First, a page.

The key to properly treat renal failure with TCVM is to first determine the TCVM pattern. These patterns include Kidney Jing Deficiency, Kidney Qi Deficiency, Kidney Yin Deficiency and Kidney Yang Deficiency. A thorough physical examination and clinical history along with tongue and pulse qualities can help the practitioner determine the TCVM pattern. Once the pattern is chosen then the proper therapy can be instituted using acupuncture, Chinese herbal medicine, food therapy and Tui-na massage. These modalities can be beneficial in managing both acute and chronic renal failure cases. In most instances the integrative approach of Western and Eastern medicine provides the best clinical outcome and promotion of a good quality of life.

iency. The herbal formula Jin Suo Gu Jing can be used to treat chronic renal failure due to Kidney Qi deficiency.  Foods that tonify Qi can be added to the diet to improve the overall clinical outcome. Such Qi tonics include beef, chicken, sweet potatoes and shitake mushrooms. Tui-na techniques that can benefit these cases include: Mo-Fa (Touching Skin and Muscle) from BL20 to BL28 and CV8 to CV2, Rou-Fa (Rotary-Kneading) at SP6 and KID3, Ca-Fa (Rubbing) from BL20 to BL28 and CV8 to CV2, Nie-Fa (Pinching) along the back from caudal to rostral, and Rou-Fa (Rotary-Kneading) from BL28 to BL11 and from CV8 to CV2 back and forth 12 times.

The clinical signs associated with Kidney Yin Deficiency are renal failure with dysuria, stranguria, generalized erythema, cool-seeking behavior, excessive panting and restlessness at night. The tongue is red and dry and the pulses are deep, thready and weak. Acupoints used to treat Kidney Yin Deficiency include KID3, KID7, KID10, BL22, BL23, BL39, SP6 and SP9. The herbal formula Lui Wei Di Huang can be used to nourish Yin and Jing, tonify Kidney Qi and drain excess Damp. Cool and Yin tonic foods such as rabbit, barley, string beans and tomatoes can be added to the diet. Tui-na techniques that are beneficial to these cases include: Mo-Fa (Touching Skin and Muscle) along BL20 to BL28 and CV8 to CV2, Rou-Fa (Rotary-Kneading) and An-Fa (Pressing) around CV8 clockwise 12 times and counter-clockwise 12 times, and Rou-Fa (Rotary-Kneading) at CV3, CV4, CV6, SP6, KID3, BL20, BL23 and BL28.

The clinical signs associated with Kidney Yang Deficiency are renal failure with copious clear urine or urinary incontinence, warm-seeking behavior and/or lower back pain. The tongue is usually pale, wet and swollen and the pulses are weak and deep. Acupoints used to treat Kidney Yang deficiency include GV3, GV4, KID7, KID10, BL26, BL39, Bai hui, Shen shu, Shen peng and Shen jiao. The herbal formula Jin Gui Shen Qi Wan can be used to tonify Kidney Qi and Yang,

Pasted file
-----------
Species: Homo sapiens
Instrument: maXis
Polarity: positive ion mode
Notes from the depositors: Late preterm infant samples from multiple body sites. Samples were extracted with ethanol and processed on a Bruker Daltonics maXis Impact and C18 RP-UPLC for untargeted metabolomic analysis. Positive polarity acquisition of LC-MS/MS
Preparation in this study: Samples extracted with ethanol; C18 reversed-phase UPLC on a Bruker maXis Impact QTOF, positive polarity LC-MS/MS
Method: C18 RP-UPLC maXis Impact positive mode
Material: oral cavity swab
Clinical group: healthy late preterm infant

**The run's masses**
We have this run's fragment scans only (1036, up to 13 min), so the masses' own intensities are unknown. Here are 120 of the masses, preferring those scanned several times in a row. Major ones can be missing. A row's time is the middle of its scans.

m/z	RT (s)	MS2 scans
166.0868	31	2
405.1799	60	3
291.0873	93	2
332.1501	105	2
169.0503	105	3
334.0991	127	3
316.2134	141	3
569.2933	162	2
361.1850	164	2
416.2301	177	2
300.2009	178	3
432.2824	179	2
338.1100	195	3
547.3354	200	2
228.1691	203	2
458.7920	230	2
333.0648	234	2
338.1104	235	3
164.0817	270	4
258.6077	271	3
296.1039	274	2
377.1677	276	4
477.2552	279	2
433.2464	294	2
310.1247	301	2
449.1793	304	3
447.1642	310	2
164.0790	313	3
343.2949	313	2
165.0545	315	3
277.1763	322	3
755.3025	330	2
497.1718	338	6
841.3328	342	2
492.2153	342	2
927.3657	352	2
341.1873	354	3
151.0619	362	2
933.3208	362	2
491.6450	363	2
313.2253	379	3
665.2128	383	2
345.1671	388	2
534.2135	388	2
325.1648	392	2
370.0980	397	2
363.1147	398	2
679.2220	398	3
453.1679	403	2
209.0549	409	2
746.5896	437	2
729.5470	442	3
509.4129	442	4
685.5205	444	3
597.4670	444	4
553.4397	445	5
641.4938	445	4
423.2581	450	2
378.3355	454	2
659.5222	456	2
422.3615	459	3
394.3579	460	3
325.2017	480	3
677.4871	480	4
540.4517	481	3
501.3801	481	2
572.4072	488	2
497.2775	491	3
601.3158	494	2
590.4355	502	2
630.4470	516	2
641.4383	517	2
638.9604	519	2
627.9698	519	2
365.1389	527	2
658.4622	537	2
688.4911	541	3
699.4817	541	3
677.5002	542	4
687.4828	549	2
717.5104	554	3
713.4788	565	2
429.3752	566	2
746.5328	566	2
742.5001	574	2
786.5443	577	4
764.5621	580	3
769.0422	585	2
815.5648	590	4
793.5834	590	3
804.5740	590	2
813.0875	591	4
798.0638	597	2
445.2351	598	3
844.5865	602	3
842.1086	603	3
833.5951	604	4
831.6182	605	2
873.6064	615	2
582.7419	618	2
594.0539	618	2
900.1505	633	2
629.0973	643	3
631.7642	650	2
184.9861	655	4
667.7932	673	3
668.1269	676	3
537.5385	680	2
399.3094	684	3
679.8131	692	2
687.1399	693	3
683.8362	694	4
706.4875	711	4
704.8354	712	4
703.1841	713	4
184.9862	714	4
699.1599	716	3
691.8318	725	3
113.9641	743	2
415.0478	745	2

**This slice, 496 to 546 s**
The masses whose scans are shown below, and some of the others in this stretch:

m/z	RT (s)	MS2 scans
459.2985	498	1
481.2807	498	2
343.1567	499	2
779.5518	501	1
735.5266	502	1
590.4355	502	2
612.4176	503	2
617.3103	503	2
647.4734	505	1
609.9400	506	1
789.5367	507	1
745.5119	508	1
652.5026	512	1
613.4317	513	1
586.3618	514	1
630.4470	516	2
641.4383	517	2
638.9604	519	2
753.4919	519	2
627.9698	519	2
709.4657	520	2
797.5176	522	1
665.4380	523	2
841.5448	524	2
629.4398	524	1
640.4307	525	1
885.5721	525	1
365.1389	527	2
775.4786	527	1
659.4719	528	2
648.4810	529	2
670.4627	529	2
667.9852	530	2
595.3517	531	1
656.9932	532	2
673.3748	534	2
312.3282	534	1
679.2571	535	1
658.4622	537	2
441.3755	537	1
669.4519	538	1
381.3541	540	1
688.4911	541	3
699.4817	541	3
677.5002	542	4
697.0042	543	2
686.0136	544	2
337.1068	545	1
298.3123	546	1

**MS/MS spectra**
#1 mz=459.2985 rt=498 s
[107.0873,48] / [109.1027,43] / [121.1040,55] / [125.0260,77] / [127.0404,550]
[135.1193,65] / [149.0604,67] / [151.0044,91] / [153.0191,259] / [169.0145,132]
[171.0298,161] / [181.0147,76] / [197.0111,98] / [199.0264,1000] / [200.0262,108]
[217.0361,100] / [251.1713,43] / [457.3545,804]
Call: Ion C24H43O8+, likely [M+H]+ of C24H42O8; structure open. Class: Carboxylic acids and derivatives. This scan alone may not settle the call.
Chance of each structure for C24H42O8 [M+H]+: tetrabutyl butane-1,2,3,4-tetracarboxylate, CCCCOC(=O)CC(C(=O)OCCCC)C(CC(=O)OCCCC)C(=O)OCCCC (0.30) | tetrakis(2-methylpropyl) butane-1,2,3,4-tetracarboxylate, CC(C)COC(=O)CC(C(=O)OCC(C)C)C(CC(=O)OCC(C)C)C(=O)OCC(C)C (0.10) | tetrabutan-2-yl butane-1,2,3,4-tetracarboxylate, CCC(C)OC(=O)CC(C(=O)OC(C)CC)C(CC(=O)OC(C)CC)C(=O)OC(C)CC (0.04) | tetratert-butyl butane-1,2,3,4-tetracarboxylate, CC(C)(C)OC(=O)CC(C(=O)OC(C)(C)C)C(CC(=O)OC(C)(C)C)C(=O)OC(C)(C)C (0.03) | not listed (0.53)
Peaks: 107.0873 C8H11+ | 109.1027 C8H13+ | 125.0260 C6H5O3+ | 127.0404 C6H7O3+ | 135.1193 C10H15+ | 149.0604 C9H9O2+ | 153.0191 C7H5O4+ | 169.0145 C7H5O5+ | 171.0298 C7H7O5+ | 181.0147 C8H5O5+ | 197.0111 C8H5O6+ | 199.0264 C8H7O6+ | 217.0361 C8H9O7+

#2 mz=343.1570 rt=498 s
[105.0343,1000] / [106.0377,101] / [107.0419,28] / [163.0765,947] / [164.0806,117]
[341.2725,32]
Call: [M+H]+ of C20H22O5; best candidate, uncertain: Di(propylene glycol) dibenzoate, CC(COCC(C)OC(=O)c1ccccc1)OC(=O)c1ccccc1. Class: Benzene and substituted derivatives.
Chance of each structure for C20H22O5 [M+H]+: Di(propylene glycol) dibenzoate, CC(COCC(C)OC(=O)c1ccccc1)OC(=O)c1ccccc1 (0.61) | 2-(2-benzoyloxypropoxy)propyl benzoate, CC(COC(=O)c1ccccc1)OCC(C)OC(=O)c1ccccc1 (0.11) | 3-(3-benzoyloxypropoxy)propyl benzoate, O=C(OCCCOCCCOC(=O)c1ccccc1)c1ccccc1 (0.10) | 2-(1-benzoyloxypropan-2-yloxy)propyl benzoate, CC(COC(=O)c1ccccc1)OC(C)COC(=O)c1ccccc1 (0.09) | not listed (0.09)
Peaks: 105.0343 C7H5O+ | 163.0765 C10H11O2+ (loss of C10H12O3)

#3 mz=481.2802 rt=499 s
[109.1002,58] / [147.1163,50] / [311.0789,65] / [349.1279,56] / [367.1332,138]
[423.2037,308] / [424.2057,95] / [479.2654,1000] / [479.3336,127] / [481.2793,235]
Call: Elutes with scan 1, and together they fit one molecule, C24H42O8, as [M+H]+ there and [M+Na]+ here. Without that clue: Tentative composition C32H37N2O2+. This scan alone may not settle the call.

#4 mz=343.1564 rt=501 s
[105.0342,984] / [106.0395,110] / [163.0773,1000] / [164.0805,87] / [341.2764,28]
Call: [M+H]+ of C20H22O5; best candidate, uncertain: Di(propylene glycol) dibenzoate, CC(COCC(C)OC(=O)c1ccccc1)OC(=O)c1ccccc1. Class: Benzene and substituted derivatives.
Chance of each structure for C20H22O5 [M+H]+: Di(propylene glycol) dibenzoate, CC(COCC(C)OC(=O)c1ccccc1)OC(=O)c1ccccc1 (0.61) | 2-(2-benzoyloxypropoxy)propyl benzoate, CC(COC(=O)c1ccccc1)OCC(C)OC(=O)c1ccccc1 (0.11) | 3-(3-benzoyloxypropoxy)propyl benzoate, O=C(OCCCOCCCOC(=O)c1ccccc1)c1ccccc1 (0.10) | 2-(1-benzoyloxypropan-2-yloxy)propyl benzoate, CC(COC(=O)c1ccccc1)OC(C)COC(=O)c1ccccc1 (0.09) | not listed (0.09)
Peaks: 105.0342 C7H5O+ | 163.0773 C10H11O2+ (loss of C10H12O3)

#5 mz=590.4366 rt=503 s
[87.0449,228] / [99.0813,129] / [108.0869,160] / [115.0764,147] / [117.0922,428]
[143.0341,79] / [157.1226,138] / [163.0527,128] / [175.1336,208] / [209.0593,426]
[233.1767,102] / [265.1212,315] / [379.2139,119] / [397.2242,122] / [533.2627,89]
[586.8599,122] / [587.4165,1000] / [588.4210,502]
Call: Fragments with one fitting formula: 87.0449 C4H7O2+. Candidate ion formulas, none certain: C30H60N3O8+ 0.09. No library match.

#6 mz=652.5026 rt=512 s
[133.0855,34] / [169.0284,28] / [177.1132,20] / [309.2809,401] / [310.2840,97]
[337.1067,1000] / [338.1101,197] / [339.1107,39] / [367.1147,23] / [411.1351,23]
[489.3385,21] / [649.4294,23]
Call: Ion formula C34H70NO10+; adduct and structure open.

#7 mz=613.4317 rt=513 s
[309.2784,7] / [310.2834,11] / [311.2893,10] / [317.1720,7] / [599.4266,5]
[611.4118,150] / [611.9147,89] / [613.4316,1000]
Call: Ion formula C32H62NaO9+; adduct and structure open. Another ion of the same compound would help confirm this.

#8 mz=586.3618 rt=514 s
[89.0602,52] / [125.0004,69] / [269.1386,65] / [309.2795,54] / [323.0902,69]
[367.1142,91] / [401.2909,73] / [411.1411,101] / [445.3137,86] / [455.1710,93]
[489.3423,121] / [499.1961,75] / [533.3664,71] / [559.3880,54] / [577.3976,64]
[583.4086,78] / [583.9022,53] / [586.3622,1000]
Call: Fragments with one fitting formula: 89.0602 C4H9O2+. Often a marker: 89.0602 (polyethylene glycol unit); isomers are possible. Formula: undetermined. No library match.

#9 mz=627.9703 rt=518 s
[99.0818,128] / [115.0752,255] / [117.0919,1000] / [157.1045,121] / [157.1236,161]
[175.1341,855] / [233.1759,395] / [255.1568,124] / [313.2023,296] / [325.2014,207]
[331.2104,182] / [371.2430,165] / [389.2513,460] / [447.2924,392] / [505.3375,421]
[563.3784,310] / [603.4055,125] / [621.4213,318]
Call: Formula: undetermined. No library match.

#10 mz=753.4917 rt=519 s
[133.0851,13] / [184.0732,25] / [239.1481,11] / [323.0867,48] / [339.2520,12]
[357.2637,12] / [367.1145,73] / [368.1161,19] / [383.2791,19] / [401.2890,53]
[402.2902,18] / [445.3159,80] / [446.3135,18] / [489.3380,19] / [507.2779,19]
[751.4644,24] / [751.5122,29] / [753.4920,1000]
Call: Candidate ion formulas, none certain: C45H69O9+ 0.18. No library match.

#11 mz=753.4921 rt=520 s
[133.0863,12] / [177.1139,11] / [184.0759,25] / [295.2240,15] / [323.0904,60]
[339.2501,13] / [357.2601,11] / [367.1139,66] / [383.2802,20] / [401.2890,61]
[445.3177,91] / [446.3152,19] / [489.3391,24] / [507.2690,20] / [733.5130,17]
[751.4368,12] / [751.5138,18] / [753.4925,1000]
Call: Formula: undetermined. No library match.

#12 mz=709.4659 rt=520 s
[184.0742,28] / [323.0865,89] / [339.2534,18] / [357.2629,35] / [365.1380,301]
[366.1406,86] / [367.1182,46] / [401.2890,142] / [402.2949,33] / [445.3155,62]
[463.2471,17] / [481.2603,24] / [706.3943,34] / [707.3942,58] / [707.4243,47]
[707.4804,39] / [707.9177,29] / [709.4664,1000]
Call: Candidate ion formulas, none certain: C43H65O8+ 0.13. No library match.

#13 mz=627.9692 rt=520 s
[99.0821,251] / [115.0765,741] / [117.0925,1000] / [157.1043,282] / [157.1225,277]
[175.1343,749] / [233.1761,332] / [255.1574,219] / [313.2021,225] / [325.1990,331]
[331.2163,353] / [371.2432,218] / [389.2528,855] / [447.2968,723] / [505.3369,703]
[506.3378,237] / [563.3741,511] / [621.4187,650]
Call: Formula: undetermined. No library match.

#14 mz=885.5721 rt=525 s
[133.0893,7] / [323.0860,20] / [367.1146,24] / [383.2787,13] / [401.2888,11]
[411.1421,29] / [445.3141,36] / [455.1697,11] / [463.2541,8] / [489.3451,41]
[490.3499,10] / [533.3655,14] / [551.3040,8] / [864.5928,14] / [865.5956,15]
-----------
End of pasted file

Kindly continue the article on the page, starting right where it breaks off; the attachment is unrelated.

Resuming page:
nourish Yin, Blood and Jing, drain Damp and strengthen the Spleen. Alternatively, Zhen Wu Tang can be given to tonify Kidney Yang, drain Damp and promote urination. Caution should be taken when using either formula in cats or geriatrics as they both contain Fu Zi (Aconite). Warm and Yang tonic foods such as chicken, lamb, sweet potatoes and turnips can be given to treat this pattern. Tui-na techniques that can be employed by the practitioner or the owner include: Mo-Fa (Touching Skin and Muscle) from BL20 to BL28 and CV8 to CV2, Rou-Fa (Rotary-Kneading) at SP6 and KID3, Ca-Fa (Rubbing) from BL20 to BL35 and CV8 to CV2,   Nie-Fa (Pinching) along the back from caudal to rostral, and Rou-Fa (Rotary-Kneading) from BL28 to BL11 and from CV8 to CV2 back and forth 12 times.

The key to properly treat renal failure with TCVM is to first determine the TCVM pattern. These patterns include Kidney Jing Deficiency, Kidney Qi Deficiency, Kidney Yin Deficiency and Kidney Yang Deficiency. A thorough physical examination and clinical history along with tongue and pulse qualities can help the practitioner determine the TCVM pattern. Once the pattern is chosen then the proper therapy can be instituted using acupuncture, Chinese herbal medicine, food therapy and Tui-na massage. These modalities can be beneficial in managing both acute and chronic renal failure cases. In most instances the integrative approach of Western and Eastern medicine provides the best clinical outcome and promotion of a good quality of life.